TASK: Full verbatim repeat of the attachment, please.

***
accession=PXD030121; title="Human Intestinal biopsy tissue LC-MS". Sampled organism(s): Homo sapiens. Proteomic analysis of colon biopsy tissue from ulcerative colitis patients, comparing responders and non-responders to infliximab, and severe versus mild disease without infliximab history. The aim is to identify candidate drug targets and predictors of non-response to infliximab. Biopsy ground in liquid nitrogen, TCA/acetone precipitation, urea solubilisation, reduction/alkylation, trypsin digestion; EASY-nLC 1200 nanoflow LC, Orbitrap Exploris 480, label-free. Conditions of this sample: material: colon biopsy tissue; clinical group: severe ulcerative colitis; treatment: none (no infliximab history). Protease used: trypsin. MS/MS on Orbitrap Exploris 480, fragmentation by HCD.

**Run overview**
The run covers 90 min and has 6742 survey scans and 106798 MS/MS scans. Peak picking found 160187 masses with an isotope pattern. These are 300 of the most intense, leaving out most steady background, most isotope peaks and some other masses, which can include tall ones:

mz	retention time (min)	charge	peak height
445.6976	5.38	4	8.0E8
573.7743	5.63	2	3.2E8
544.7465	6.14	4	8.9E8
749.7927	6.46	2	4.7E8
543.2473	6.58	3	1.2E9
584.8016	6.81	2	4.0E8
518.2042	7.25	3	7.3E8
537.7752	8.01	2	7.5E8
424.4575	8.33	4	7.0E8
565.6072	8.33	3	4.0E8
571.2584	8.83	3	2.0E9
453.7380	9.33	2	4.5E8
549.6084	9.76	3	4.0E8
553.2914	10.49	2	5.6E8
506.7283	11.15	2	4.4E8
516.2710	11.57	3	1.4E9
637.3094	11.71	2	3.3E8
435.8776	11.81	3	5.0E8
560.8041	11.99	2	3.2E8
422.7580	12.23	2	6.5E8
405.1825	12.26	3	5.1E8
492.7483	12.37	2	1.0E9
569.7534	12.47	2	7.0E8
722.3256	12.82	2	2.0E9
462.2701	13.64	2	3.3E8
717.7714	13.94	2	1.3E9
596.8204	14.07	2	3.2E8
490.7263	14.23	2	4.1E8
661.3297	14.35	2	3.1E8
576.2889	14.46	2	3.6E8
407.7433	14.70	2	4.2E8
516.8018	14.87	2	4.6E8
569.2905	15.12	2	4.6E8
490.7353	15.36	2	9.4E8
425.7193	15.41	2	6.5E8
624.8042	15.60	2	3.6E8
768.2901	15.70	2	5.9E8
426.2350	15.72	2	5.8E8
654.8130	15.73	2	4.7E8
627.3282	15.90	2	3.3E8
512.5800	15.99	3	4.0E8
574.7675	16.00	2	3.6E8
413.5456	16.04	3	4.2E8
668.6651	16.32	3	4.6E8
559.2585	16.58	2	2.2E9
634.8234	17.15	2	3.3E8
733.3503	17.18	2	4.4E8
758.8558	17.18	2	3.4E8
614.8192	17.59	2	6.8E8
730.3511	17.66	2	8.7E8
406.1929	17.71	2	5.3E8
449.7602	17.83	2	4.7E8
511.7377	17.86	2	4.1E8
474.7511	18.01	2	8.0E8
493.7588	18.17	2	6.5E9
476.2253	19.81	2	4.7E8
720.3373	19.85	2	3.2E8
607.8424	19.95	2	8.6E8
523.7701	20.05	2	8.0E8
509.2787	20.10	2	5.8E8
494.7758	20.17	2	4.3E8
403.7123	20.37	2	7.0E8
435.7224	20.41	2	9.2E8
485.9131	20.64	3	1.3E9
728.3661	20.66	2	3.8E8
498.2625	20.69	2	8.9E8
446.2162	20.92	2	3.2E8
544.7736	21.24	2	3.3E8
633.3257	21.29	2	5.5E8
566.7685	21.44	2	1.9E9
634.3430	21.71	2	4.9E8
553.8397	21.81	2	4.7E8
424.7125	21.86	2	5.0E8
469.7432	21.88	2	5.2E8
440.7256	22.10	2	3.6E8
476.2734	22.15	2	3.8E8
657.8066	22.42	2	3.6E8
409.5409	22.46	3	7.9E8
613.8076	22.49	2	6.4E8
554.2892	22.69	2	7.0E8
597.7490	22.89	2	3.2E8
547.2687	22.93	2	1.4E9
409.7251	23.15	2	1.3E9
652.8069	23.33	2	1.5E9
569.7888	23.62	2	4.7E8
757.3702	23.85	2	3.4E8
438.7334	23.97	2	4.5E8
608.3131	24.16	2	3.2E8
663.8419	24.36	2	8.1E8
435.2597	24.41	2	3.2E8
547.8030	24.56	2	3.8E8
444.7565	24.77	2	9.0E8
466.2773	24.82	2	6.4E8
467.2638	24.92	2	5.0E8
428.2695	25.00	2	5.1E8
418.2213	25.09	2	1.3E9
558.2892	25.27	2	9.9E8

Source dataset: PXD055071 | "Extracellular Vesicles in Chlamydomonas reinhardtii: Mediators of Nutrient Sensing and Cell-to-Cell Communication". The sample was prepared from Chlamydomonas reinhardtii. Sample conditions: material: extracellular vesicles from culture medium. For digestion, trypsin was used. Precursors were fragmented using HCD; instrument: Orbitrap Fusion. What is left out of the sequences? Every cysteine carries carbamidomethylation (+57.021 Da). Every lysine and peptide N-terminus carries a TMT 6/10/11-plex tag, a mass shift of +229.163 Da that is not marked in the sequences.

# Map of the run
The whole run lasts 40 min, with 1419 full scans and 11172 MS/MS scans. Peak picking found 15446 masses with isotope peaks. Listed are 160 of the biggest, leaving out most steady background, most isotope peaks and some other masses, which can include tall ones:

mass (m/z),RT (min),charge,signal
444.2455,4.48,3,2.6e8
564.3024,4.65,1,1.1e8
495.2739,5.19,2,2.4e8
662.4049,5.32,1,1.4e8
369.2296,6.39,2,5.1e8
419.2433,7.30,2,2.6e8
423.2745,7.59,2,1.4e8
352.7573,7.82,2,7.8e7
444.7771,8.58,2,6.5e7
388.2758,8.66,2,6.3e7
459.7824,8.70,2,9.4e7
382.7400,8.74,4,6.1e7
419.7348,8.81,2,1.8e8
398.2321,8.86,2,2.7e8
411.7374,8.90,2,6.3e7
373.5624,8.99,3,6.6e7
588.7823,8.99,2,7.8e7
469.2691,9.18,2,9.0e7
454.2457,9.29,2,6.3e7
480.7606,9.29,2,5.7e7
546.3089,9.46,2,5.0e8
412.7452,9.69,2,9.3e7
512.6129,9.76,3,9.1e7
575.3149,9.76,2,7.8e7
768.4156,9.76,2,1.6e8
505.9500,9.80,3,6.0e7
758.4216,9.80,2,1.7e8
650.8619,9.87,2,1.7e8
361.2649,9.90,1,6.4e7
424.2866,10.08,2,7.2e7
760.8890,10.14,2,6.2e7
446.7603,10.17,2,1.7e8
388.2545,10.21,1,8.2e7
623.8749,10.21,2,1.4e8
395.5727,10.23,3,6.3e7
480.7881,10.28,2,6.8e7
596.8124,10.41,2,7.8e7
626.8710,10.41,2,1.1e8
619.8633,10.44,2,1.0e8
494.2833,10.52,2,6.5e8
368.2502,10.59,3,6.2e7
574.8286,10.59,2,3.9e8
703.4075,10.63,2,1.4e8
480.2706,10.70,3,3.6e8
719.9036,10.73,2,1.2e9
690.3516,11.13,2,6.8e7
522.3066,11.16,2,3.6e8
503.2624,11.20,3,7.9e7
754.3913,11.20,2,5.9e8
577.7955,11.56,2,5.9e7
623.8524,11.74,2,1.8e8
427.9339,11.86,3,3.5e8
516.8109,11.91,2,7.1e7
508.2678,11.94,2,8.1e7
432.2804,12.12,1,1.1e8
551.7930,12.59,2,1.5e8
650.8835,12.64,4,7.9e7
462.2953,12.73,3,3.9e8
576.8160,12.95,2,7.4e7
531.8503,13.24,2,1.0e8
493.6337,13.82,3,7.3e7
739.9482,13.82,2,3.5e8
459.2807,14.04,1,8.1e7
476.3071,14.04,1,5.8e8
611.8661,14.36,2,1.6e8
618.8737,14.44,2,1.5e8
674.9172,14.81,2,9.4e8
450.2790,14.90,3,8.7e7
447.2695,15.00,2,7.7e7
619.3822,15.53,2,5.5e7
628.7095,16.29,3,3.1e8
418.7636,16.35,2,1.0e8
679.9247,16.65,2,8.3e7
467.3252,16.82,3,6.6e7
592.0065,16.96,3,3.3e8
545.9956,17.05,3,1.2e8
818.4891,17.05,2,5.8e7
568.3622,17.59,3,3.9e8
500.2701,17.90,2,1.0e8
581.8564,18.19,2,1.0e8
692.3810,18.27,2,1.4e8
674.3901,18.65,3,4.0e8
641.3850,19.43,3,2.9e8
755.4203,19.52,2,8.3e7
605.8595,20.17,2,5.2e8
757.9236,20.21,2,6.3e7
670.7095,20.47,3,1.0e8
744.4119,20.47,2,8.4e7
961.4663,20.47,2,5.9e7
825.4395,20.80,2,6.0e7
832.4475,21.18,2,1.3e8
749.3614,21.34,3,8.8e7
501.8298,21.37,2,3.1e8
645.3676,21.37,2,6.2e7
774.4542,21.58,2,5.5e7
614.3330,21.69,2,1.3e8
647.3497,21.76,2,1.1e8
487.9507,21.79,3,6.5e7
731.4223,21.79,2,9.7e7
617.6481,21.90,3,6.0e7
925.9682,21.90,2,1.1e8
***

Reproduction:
accession=PXD030121; title="Human Intestinal biopsy tissue LC-MS". Sampled organism(s): Homo sapiens. Proteomic analysis of colon biopsy tissue from ulcerative colitis patients, comparing responders and non-responders to infliximab, and severe versus mild disease without infliximab history. The aim is to identify candidate drug targets and predictors of non-response to infliximab. Biopsy ground in liquid nitrogen, TCA/acetone precipitation, urea solubilisation, reduction/alkylation, trypsin digestion; EASY-nLC 1200 nanoflow LC, Orbitrap Exploris 480, label-free. Conditions of this sample: material: colon biopsy tissue; clinical group: severe ulcerative colitis; treatment: none (no infliximab history). Protease used: trypsin. MS/MS on Orbitrap Exploris 480, fragmentation by HCD.

**Run overview**
The run covers 90 min and has 6742 survey scans and 106798 MS/MS scans. Peak picking found 160187 masses with an isotope pattern. These are 300 of the most intense, leaving out most steady background, most isotope peaks and some other masses, which can include tall ones:

mz	retention time (min)	charge	peak height
445.6976	5.38	4	8.0E8
573.7743	5.63	2	3.2E8
544.7465	6.14	4	8.9E8
749.7927	6.46	2	4.7E8
543.2473	6.58	3	1.2E9
584.8016	6.81	2	4.0E8
518.2042	7.25	3	7.3E8
537.7752	8.01	2	7.5E8
424.4575	8.33	4	7.0E8
565.6072	8.33	3	4.0E8
571.2584	8.83	3	2.0E9
453.7380	9.33	2	4.5E8
549.6084	9.76	3	4.0E8
553.2914	10.49	2	5.6E8
506.7283	11.15	2	4.4E8
516.2710	11.57	3	1.4E9
637.3094	11.71	2	3.3E8
435.8776	11.81	3	5.0E8
560.8041	11.99	2	3.2E8
422.7580	12.23	2	6.5E8
405.1825	12.26	3	5.1E8
492.7483	12.37	2	1.0E9
569.7534	12.47	2	7.0E8
722.3256	12.82	2	2.0E9
462.2701	13.64	2	3.3E8
717.7714	13.94	2	1.3E9
596.8204	14.07	2	3.2E8
490.7263	14.23	2	4.1E8
661.3297	14.35	2	3.1E8
576.2889	14.46	2	3.6E8
407.7433	14.70	2	4.2E8
516.8018	14.87	2	4.6E8
569.2905	15.12	2	4.6E8
490.7353	15.36	2	9.4E8
425.7193	15.41	2	6.5E8
624.8042	15.60	2	3.6E8
768.2901	15.70	2	5.9E8
426.2350	15.72	2	5.8E8
654.8130	15.73	2	4.7E8
627.3282	15.90	2	3.3E8
512.5800	15.99	3	4.0E8
574.7675	16.00	2	3.6E8
413.5456	16.04	3	4.2E8
668.6651	16.32	3	4.6E8
559.2585	16.58	2	2.2E9
634.8234	17.15	2	3.3E8
733.3503	17.18	2	4.4E8
758.8558	17.18	2	3.4E8
614.8192	17.59	2	6.8E8
730.3511	17.66	2	8.7E8
406.1929	17.71	2	5.3E8
449.7602	17.83	2	4.7E8
511.7377	17.86	2	4.1E8
474.7511	18.01	2	8.0E8
493.7588	18.17	2	6.5E9
476.2253	19.81	2	4.7E8
720.3373	19.85	2	3.2E8
607.8424	19.95	2	8.6E8
523.7701	20.05	2	8.0E8
509.2787	20.10	2	5.8E8
494.7758	20.17	2	4.3E8
403.7123	20.37	2	7.0E8
435.7224	20.41	2	9.2E8
485.9131	20.64	3	1.3E9
728.3661	20.66	2	3.8E8
498.2625	20.69	2	8.9E8
446.2162	20.92	2	3.2E8
544.7736	21.24	2	3.3E8
633.3257	21.29	2	5.5E8
566.7685	21.44	2	1.9E9
634.3430	21.71	2	4.9E8
553.8397	21.81	2	4.7E8
424.7125	21.86	2	5.0E8
469.7432	21.88	2	5.2E8
440.7256	22.10	2	3.6E8
476.2734	22.15	2	3.8E8
657.8066	22.42	2	3.6E8
409.5409	22.46	3	7.9E8
613.8076	22.49	2	6.4E8
554.2892	22.69	2	7.0E8
597.7490	22.89	2	3.2E8
547.2687	22.93	2	1.4E9
409.7251	23.15	2	1.3E9
652.8069	23.33	2	1.5E9
569.7888	23.62	2	4.7E8
757.3702	23.85	2	3.4E8
438.7334	23.97	2	4.5E8
608.3131	24.16	2	3.2E8
663.8419	24.36	2	8.1E8
435.2597	24.41	2	3.2E8
547.8030	24.56	2	3.8E8
444.7565	24.77	2	9.0E8
466.2773	24.82	2	6.4E8
467.2638	24.92	2	5.0E8
428.2695	25.00	2	5.1E8
418.2213	25.09	2	1.3E9
558.2892	25.27	2	9.9E8

Source dataset: PXD055071 | "Extracellular Vesicles in Chlamydomonas reinhardtii: Mediators of Nutrient Sensing and Cell-to-Cell Communication". The sample was prepared from Chlamydomonas reinhardtii. Sample conditions: material: extracellular vesicles from culture medium. For digestion, trypsin was used. Precursors were fragmented using HCD; instrument: Orbitrap Fusion. What is left out of the sequences? Every cysteine carries carbamidomethylation (+57.021 Da). Every lysine and peptide N-terminus carries a TMT 6/10/11-plex tag, a mass shift of +229.163 Da that is not marked in the sequences.

# Map of the run
The whole run lasts 40 min, with 1419 full scans and 11172 MS/MS scans. Peak picking found 15446 masses with isotope peaks. Listed are 160 of the biggest, leaving out most steady background, most isotope peaks and some other masses, which can include tall ones:

mass (m/z),RT (min),charge,signal
444.2455,4.48,3,2.6e8
564.3024,4.65,1,1.1e8
495.2739,5.19,2,2.4e8
662.4049,5.32,1,1.4e8
369.2296,6.39,2,5.1e8
419.2433,7.30,2,2.6e8
423.2745,7.59,2,1.4e8
352.7573,7.82,2,7.8e7
444.7771,8.58,2,6.5e7
388.2758,8.66,2,6.3e7
459.7824,8.70,2,9.4e7
382.7400,8.74,4,6.1e7
419.7348,8.81,2,1.8e8
398.2321,8.86,2,2.7e8
411.7374,8.90,2,6.3e7
373.5624,8.99,3,6.6e7
588.7823,8.99,2,7.8e7
469.2691,9.18,2,9.0e7
454.2457,9.29,2,6.3e7
480.7606,9.29,2,5.7e7
546.3089,9.46,2,5.0e8
412.7452,9.69,2,9.3e7
512.6129,9.76,3,9.1e7
575.3149,9.76,2,7.8e7
768.4156,9.76,2,1.6e8
505.9500,9.80,3,6.0e7
758.4216,9.80,2,1.7e8
650.8619,9.87,2,1.7e8
361.2649,9.90,1,6.4e7
424.2866,10.08,2,7.2e7
760.8890,10.14,2,6.2e7
446.7603,10.17,2,1.7e8
388.2545,10.21,1,8.2e7
623.8749,10.21,2,1.4e8
395.5727,10.23,3,6.3e7
480.7881,10.28,2,6.8e7
596.8124,10.41,2,7.8e7
626.8710,10.41,2,1.1e8
619.8633,10.44,2,1.0e8
494.2833,10.52,2,6.5e8
368.2502,10.59,3,6.2e7
574.8286,10.59,2,3.9e8
703.4075,10.63,2,1.4e8
480.2706,10.70,3,3.6e8
719.9036,10.73,2,1.2e9
690.3516,11.13,2,6.8e7
522.3066,11.16,2,3.6e8
503.2624,11.20,3,7.9e7
754.3913,11.20,2,5.9e8
577.7955,11.56,2,5.9e7
623.8524,11.74,2,1.8e8
427.9339,11.86,3,3.5e8
516.8109,11.91,2,7.1e7
508.2678,11.94,2,8.1e7
432.2804,12.12,1,1.1e8
551.7930,12.59,2,1.5e8
650.8835,12.64,4,7.9e7
462.2953,12.73,3,3.9e8
576.8160,12.95,2,7.4e7
531.8503,13.24,2,1.0e8
493.6337,13.82,3,7.3e7
739.9482,13.82,2,3.5e8
459.2807,14.04,1,8.1e7
476.3071,14.04,1,5.8e8
611.8661,14.36,2,1.6e8
618.8737,14.44,2,1.5e8
674.9172,14.81,2,9.4e8
450.2790,14.90,3,8.7e7
447.2695,15.00,2,7.7e7
619.3822,15.53,2,5.5e7
628.7095,16.29,3,3.1e8
418.7636,16.35,2,1.0e8
679.9247,16.65,2,8.3e7
467.3252,16.82,3,6.6e7
592.0065,16.96,3,3.3e8
545.9956,17.05,3,1.2e8
818.4891,17.05,2,5.8e7
568.3622,17.59,3,3.9e8
500.2701,17.90,2,1.0e8
581.8564,18.19,2,1.0e8
692.3810,18.27,2,1.4e8
674.3901,18.65,3,4.0e8
641.3850,19.43,3,2.9e8
755.4203,19.52,2,8.3e7
605.8595,20.17,2,5.2e8
757.9236,20.21,2,6.3e7
670.7095,20.47,3,1.0e8
744.4119,20.47,2,8.4e7
961.4663,20.47,2,5.9e7
825.4395,20.80,2,6.0e7
832.4475,21.18,2,1.3e8
749.3614,21.34,3,8.8e7
501.8298,21.37,2,3.1e8
645.3676,21.37,2,6.2e7
774.4542,21.58,2,5.5e7
614.3330,21.69,2,1.3e8
647.3497,21.76,2,1.1e8
487.9507,21.79,3,6.5e7
731.4223,21.79,2,9.7e7
617.6481,21.90,3,6.0e7
925.9682,21.90,2,1.1e8